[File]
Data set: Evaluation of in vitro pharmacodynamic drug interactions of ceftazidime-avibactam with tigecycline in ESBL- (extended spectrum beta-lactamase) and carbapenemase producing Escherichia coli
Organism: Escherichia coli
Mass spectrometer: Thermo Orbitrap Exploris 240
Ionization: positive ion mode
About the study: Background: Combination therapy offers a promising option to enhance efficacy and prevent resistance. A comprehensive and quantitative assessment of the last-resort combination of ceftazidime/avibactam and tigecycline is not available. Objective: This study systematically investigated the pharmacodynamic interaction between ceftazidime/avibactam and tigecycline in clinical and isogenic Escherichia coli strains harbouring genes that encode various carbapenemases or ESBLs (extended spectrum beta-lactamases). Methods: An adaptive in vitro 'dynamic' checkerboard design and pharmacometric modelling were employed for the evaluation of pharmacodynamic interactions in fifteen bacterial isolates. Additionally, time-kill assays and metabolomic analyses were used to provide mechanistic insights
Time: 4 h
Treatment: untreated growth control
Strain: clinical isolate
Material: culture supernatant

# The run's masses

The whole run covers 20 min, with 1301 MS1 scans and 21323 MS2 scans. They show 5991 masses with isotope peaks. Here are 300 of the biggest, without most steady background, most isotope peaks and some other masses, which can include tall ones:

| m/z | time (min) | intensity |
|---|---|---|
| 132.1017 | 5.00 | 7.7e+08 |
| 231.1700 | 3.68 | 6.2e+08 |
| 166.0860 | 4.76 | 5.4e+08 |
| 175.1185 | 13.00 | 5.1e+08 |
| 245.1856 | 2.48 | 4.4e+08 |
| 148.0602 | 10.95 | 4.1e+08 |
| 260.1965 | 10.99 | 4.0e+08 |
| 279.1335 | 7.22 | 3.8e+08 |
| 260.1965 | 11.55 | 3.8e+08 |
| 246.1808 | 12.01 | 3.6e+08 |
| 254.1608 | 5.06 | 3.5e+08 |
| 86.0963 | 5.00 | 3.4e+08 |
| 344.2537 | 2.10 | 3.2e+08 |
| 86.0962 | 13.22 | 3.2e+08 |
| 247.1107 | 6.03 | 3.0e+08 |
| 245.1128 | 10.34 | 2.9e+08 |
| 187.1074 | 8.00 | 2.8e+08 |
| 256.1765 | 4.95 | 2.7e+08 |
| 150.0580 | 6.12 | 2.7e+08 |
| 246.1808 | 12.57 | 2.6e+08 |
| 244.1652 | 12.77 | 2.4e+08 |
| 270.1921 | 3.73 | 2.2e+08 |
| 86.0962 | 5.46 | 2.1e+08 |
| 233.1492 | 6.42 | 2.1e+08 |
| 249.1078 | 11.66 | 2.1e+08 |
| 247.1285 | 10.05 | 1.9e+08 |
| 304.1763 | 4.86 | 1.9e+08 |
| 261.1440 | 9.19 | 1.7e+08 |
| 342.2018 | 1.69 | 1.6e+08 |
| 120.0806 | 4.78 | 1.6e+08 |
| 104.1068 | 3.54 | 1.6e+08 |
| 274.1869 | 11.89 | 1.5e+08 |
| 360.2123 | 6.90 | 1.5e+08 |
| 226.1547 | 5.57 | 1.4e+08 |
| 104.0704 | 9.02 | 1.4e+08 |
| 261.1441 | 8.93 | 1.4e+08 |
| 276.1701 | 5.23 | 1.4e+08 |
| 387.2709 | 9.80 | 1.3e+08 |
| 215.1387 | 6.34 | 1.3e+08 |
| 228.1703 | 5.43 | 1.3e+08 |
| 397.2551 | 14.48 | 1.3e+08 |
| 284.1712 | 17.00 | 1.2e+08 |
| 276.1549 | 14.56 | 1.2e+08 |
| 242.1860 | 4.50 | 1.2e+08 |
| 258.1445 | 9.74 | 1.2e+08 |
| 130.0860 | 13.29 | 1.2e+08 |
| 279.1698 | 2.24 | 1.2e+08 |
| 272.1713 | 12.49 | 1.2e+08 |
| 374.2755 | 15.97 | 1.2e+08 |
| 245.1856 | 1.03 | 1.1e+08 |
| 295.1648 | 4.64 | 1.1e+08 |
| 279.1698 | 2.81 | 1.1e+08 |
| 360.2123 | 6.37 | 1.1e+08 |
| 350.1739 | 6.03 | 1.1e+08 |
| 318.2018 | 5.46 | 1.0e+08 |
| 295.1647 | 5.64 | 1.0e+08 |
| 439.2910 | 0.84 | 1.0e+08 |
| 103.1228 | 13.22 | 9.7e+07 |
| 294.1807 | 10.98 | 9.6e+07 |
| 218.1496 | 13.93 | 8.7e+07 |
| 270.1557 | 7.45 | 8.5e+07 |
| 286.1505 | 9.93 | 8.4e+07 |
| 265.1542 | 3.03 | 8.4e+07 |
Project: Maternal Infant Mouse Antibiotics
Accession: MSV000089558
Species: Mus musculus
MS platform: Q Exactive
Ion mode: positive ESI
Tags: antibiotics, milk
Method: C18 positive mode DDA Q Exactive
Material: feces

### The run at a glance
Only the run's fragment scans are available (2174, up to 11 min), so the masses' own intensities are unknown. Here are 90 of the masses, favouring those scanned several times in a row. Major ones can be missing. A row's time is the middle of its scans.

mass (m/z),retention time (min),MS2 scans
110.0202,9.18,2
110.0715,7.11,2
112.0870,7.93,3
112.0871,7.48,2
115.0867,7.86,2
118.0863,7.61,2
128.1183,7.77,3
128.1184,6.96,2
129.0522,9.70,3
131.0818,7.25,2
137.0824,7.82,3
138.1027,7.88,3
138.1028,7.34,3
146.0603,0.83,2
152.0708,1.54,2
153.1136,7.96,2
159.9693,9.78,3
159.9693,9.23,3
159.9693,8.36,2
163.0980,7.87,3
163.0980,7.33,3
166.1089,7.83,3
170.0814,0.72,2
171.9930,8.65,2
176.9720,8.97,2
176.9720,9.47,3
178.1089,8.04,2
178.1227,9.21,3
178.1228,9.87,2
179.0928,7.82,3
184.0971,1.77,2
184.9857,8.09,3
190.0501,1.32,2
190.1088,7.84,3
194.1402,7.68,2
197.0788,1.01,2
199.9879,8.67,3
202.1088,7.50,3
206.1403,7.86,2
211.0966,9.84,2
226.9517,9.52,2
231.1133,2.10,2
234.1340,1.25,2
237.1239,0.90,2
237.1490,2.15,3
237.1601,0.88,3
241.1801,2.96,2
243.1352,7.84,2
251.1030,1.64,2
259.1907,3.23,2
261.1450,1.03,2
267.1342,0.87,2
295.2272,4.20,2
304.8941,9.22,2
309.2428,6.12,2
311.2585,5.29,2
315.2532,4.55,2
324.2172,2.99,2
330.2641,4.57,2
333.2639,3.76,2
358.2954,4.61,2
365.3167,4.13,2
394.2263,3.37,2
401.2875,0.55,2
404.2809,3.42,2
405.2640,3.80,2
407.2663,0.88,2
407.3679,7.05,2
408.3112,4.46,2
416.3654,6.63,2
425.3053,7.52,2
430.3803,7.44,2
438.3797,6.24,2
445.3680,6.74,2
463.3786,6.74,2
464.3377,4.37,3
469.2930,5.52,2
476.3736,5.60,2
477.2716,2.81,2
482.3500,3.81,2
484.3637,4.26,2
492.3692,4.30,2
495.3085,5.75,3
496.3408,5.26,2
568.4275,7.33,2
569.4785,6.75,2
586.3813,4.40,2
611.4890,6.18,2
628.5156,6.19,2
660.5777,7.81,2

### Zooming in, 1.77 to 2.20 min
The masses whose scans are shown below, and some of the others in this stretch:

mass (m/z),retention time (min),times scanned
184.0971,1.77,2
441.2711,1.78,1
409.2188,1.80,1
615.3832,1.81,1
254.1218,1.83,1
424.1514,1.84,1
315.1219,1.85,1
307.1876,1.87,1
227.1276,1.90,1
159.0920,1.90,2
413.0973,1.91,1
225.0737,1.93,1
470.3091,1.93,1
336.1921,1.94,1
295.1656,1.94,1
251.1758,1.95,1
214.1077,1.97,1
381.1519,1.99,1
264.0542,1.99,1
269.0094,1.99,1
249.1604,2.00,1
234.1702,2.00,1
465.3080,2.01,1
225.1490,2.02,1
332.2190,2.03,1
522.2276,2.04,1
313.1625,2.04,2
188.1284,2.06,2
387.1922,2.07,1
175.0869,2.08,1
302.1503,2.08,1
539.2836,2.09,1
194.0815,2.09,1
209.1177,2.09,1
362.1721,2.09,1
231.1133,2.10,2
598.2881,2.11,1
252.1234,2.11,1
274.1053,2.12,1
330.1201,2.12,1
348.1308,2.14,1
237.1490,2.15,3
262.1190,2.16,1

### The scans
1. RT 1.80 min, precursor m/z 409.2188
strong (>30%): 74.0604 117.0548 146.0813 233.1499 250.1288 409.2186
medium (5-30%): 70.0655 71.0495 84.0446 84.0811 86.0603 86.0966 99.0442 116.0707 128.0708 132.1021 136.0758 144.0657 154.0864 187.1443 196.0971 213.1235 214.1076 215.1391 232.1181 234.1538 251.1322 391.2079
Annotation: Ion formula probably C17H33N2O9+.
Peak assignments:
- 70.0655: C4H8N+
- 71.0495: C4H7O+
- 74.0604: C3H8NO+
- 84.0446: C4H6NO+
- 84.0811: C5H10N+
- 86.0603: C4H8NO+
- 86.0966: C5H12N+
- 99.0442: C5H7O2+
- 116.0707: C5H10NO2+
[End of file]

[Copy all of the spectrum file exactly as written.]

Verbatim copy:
Data set: Evaluation of in vitro pharmacodynamic drug interactions of ceftazidime-avibactam with tigecycline in ESBL- (extended spectrum beta-lactamase) and carbapenemase producing Escherichia coli
Organism: Escherichia coli
Mass spectrometer: Thermo Orbitrap Exploris 240
Ionization: positive ion mode
About the study: Background: Combination therapy offers a promising option to enhance efficacy and prevent resistance. A comprehensive and quantitative assessment of the last-resort combination of ceftazidime/avibactam and tigecycline is not available. Objective: This study systematically investigated the pharmacodynamic interaction between ceftazidime/avibactam and tigecycline in clinical and isogenic Escherichia coli strains harbouring genes that encode various carbapenemases or ESBLs (extended spectrum beta-lactamases). Methods: An adaptive in vitro 'dynamic' checkerboard design and pharmacometric modelling were employed for the evaluation of pharmacodynamic interactions in fifteen bacterial isolates. Additionally, time-kill assays and metabolomic analyses were used to provide mechanistic insights
Time: 4 h
Treatment: untreated growth control
Strain: clinical isolate
Material: culture supernatant

# The run's masses

The whole run covers 20 min, with 1301 MS1 scans and 21323 MS2 scans. They show 5991 masses with isotope peaks. Here are 300 of the biggest, without most steady background, most isotope peaks and some other masses, which can include tall ones:

| m/z | time (min) | intensity |
|---|---|---|
| 132.1017 | 5.00 | 7.7e+08 |
| 231.1700 | 3.68 | 6.2e+08 |
| 166.0860 | 4.76 | 5.4e+08 |
| 175.1185 | 13.00 | 5.1e+08 |
| 245.1856 | 2.48 | 4.4e+08 |
| 148.0602 | 10.95 | 4.1e+08 |
| 260.1965 | 10.99 | 4.0e+08 |
| 279.1335 | 7.22 | 3.8e+08 |
| 260.1965 | 11.55 | 3.8e+08 |
| 246.1808 | 12.01 | 3.6e+08 |
| 254.1608 | 5.06 | 3.5e+08 |
| 86.0963 | 5.00 | 3.4e+08 |
| 344.2537 | 2.10 | 3.2e+08 |
| 86.0962 | 13.22 | 3.2e+08 |
| 247.1107 | 6.03 | 3.0e+08 |
| 245.1128 | 10.34 | 2.9e+08 |
| 187.1074 | 8.00 | 2.8e+08 |
| 256.1765 | 4.95 | 2.7e+08 |
| 150.0580 | 6.12 | 2.7e+08 |
| 246.1808 | 12.57 | 2.6e+08 |
| 244.1652 | 12.77 | 2.4e+08 |
| 270.1921 | 3.73 | 2.2e+08 |
| 86.0962 | 5.46 | 2.1e+08 |
| 233.1492 | 6.42 | 2.1e+08 |
| 249.1078 | 11.66 | 2.1e+08 |
| 247.1285 | 10.05 | 1.9e+08 |
| 304.1763 | 4.86 | 1.9e+08 |
| 261.1440 | 9.19 | 1.7e+08 |
| 342.2018 | 1.69 | 1.6e+08 |
| 120.0806 | 4.78 | 1.6e+08 |
| 104.1068 | 3.54 | 1.6e+08 |
| 274.1869 | 11.89 | 1.5e+08 |
| 360.2123 | 6.90 | 1.5e+08 |
| 226.1547 | 5.57 | 1.4e+08 |
| 104.0704 | 9.02 | 1.4e+08 |
| 261.1441 | 8.93 | 1.4e+08 |
| 276.1701 | 5.23 | 1.4e+08 |
| 387.2709 | 9.80 | 1.3e+08 |
| 215.1387 | 6.34 | 1.3e+08 |
| 228.1703 | 5.43 | 1.3e+08 |
| 397.2551 | 14.48 | 1.3e+08 |
| 284.1712 | 17.00 | 1.2e+08 |
| 276.1549 | 14.56 | 1.2e+08 |
| 242.1860 | 4.50 | 1.2e+08 |
| 258.1445 | 9.74 | 1.2e+08 |
| 130.0860 | 13.29 | 1.2e+08 |
| 279.1698 | 2.24 | 1.2e+08 |
| 272.1713 | 12.49 | 1.2e+08 |
| 374.2755 | 15.97 | 1.2e+08 |
| 245.1856 | 1.03 | 1.1e+08 |
| 295.1648 | 4.64 | 1.1e+08 |
| 279.1698 | 2.81 | 1.1e+08 |
| 360.2123 | 6.37 | 1.1e+08 |
| 350.1739 | 6.03 | 1.1e+08 |
| 318.2018 | 5.46 | 1.0e+08 |
| 295.1647 | 5.64 | 1.0e+08 |
| 439.2910 | 0.84 | 1.0e+08 |
| 103.1228 | 13.22 | 9.7e+07 |
| 294.1807 | 10.98 | 9.6e+07 |
| 218.1496 | 13.93 | 8.7e+07 |
| 270.1557 | 7.45 | 8.5e+07 |
| 286.1505 | 9.93 | 8.4e+07 |
| 265.1542 | 3.03 | 8.4e+07 |
Project: Maternal Infant Mouse Antibiotics
Accession: MSV000089558
Species: Mus musculus
MS platform: Q Exactive
Ion mode: positive ESI
Tags: antibiotics, milk
Method: C18 positive mode DDA Q Exactive
Material: feces

### The run at a glance
Only the run's fragment scans are available (2174, up to 11 min), so the masses' own intensities are unknown. Here are 90 of the masses, favouring those scanned several times in a row. Major ones can be missing. A row's time is the middle of its scans.

mass (m/z),retention time (min),MS2 scans
110.0202,9.18,2
110.0715,7.11,2
112.0870,7.93,3
112.0871,7.48,2
115.0867,7.86,2
118.0863,7.61,2
128.1183,7.77,3
128.1184,6.96,2
129.0522,9.70,3
131.0818,7.25,2
137.0824,7.82,3
138.1027,7.88,3
138.1028,7.34,3
146.0603,0.83,2
152.0708,1.54,2
153.1136,7.96,2
159.9693,9.78,3
159.9693,9.23,3
159.9693,8.36,2
163.0980,7.87,3
163.0980,7.33,3
166.1089,7.83,3
170.0814,0.72,2
171.9930,8.65,2
176.9720,8.97,2
176.9720,9.47,3
178.1089,8.04,2
178.1227,9.21,3
178.1228,9.87,2
179.0928,7.82,3
184.0971,1.77,2
184.9857,8.09,3
190.0501,1.32,2
190.1088,7.84,3
194.1402,7.68,2
197.0788,1.01,2
199.9879,8.67,3
202.1088,7.50,3
206.1403,7.86,2
211.0966,9.84,2
226.9517,9.52,2
231.1133,2.10,2
234.1340,1.25,2
237.1239,0.90,2
237.1490,2.15,3
237.1601,0.88,3
241.1801,2.96,2
243.1352,7.84,2
251.1030,1.64,2
259.1907,3.23,2
261.1450,1.03,2
267.1342,0.87,2
295.2272,4.20,2
304.8941,9.22,2
309.2428,6.12,2
311.2585,5.29,2
315.2532,4.55,2
324.2172,2.99,2
330.2641,4.57,2
333.2639,3.76,2
358.2954,4.61,2
365.3167,4.13,2
394.2263,3.37,2
401.2875,0.55,2
404.2809,3.42,2
405.2640,3.80,2
407.2663,0.88,2
407.3679,7.05,2
408.3112,4.46,2
416.3654,6.63,2
425.3053,7.52,2
430.3803,7.44,2
438.3797,6.24,2
445.3680,6.74,2
463.3786,6.74,2
464.3377,4.37,3
469.2930,5.52,2
476.3736,5.60,2
477.2716,2.81,2
482.3500,3.81,2
484.3637,4.26,2
492.3692,4.30,2
495.3085,5.75,3
496.3408,5.26,2
568.4275,7.33,2
569.4785,6.75,2
586.3813,4.40,2
611.4890,6.18,2
628.5156,6.19,2
660.5777,7.81,2

### Zooming in, 1.77 to 2.20 min
The masses whose scans are shown below, and some of the others in this stretch:

mass (m/z),retention time (min),times scanned
184.0971,1.77,2
441.2711,1.78,1
409.2188,1.80,1
615.3832,1.81,1
254.1218,1.83,1
424.1514,1.84,1
315.1219,1.85,1
307.1876,1.87,1
227.1276,1.90,1
159.0920,1.90,2
413.0973,1.91,1
225.0737,1.93,1
470.3091,1.93,1
336.1921,1.94,1
295.1656,1.94,1
251.1758,1.95,1
214.1077,1.97,1
381.1519,1.99,1
264.0542,1.99,1
269.0094,1.99,1
249.1604,2.00,1
234.1702,2.00,1
465.3080,2.01,1
225.1490,2.02,1
332.2190,2.03,1
522.2276,2.04,1
313.1625,2.04,2
188.1284,2.06,2
387.1922,2.07,1
175.0869,2.08,1
302.1503,2.08,1
539.2836,2.09,1
194.0815,2.09,1
209.1177,2.09,1
362.1721,2.09,1
231.1133,2.10,2
598.2881,2.11,1
252.1234,2.11,1
274.1053,2.12,1
330.1201,2.12,1
348.1308,2.14,1
237.1490,2.15,3
262.1190,2.16,1

### The scans
1. RT 1.80 min, precursor m/z 409.2188
strong (>30%): 74.0604 117.0548 146.0813 233.1499 250.1288 409.2186
medium (5-30%): 70.0655 71.0495 84.0446 84.0811 86.0603 86.0966 99.0442 116.0707 128.0708 132.1021 136.0758 144.0657 154.0864 187.1443 196.0971 213.1235 214.1076 215.1391 232.1181 234.1538 251.1322 391.2079
Annotation: Ion formula probably C17H33N2O9+.
Peak assignments:
- 70.0655: C4H8N+
- 71.0495: C4H7O+
- 74.0604: C3H8NO+
- 84.0446: C4H6NO+
- 84.0811: C5H10N+
- 86.0603: C4H8NO+
- 86.0966: C5H12N+
- 99.0442: C5H7O2+
- 116.0707: C5H10NO2+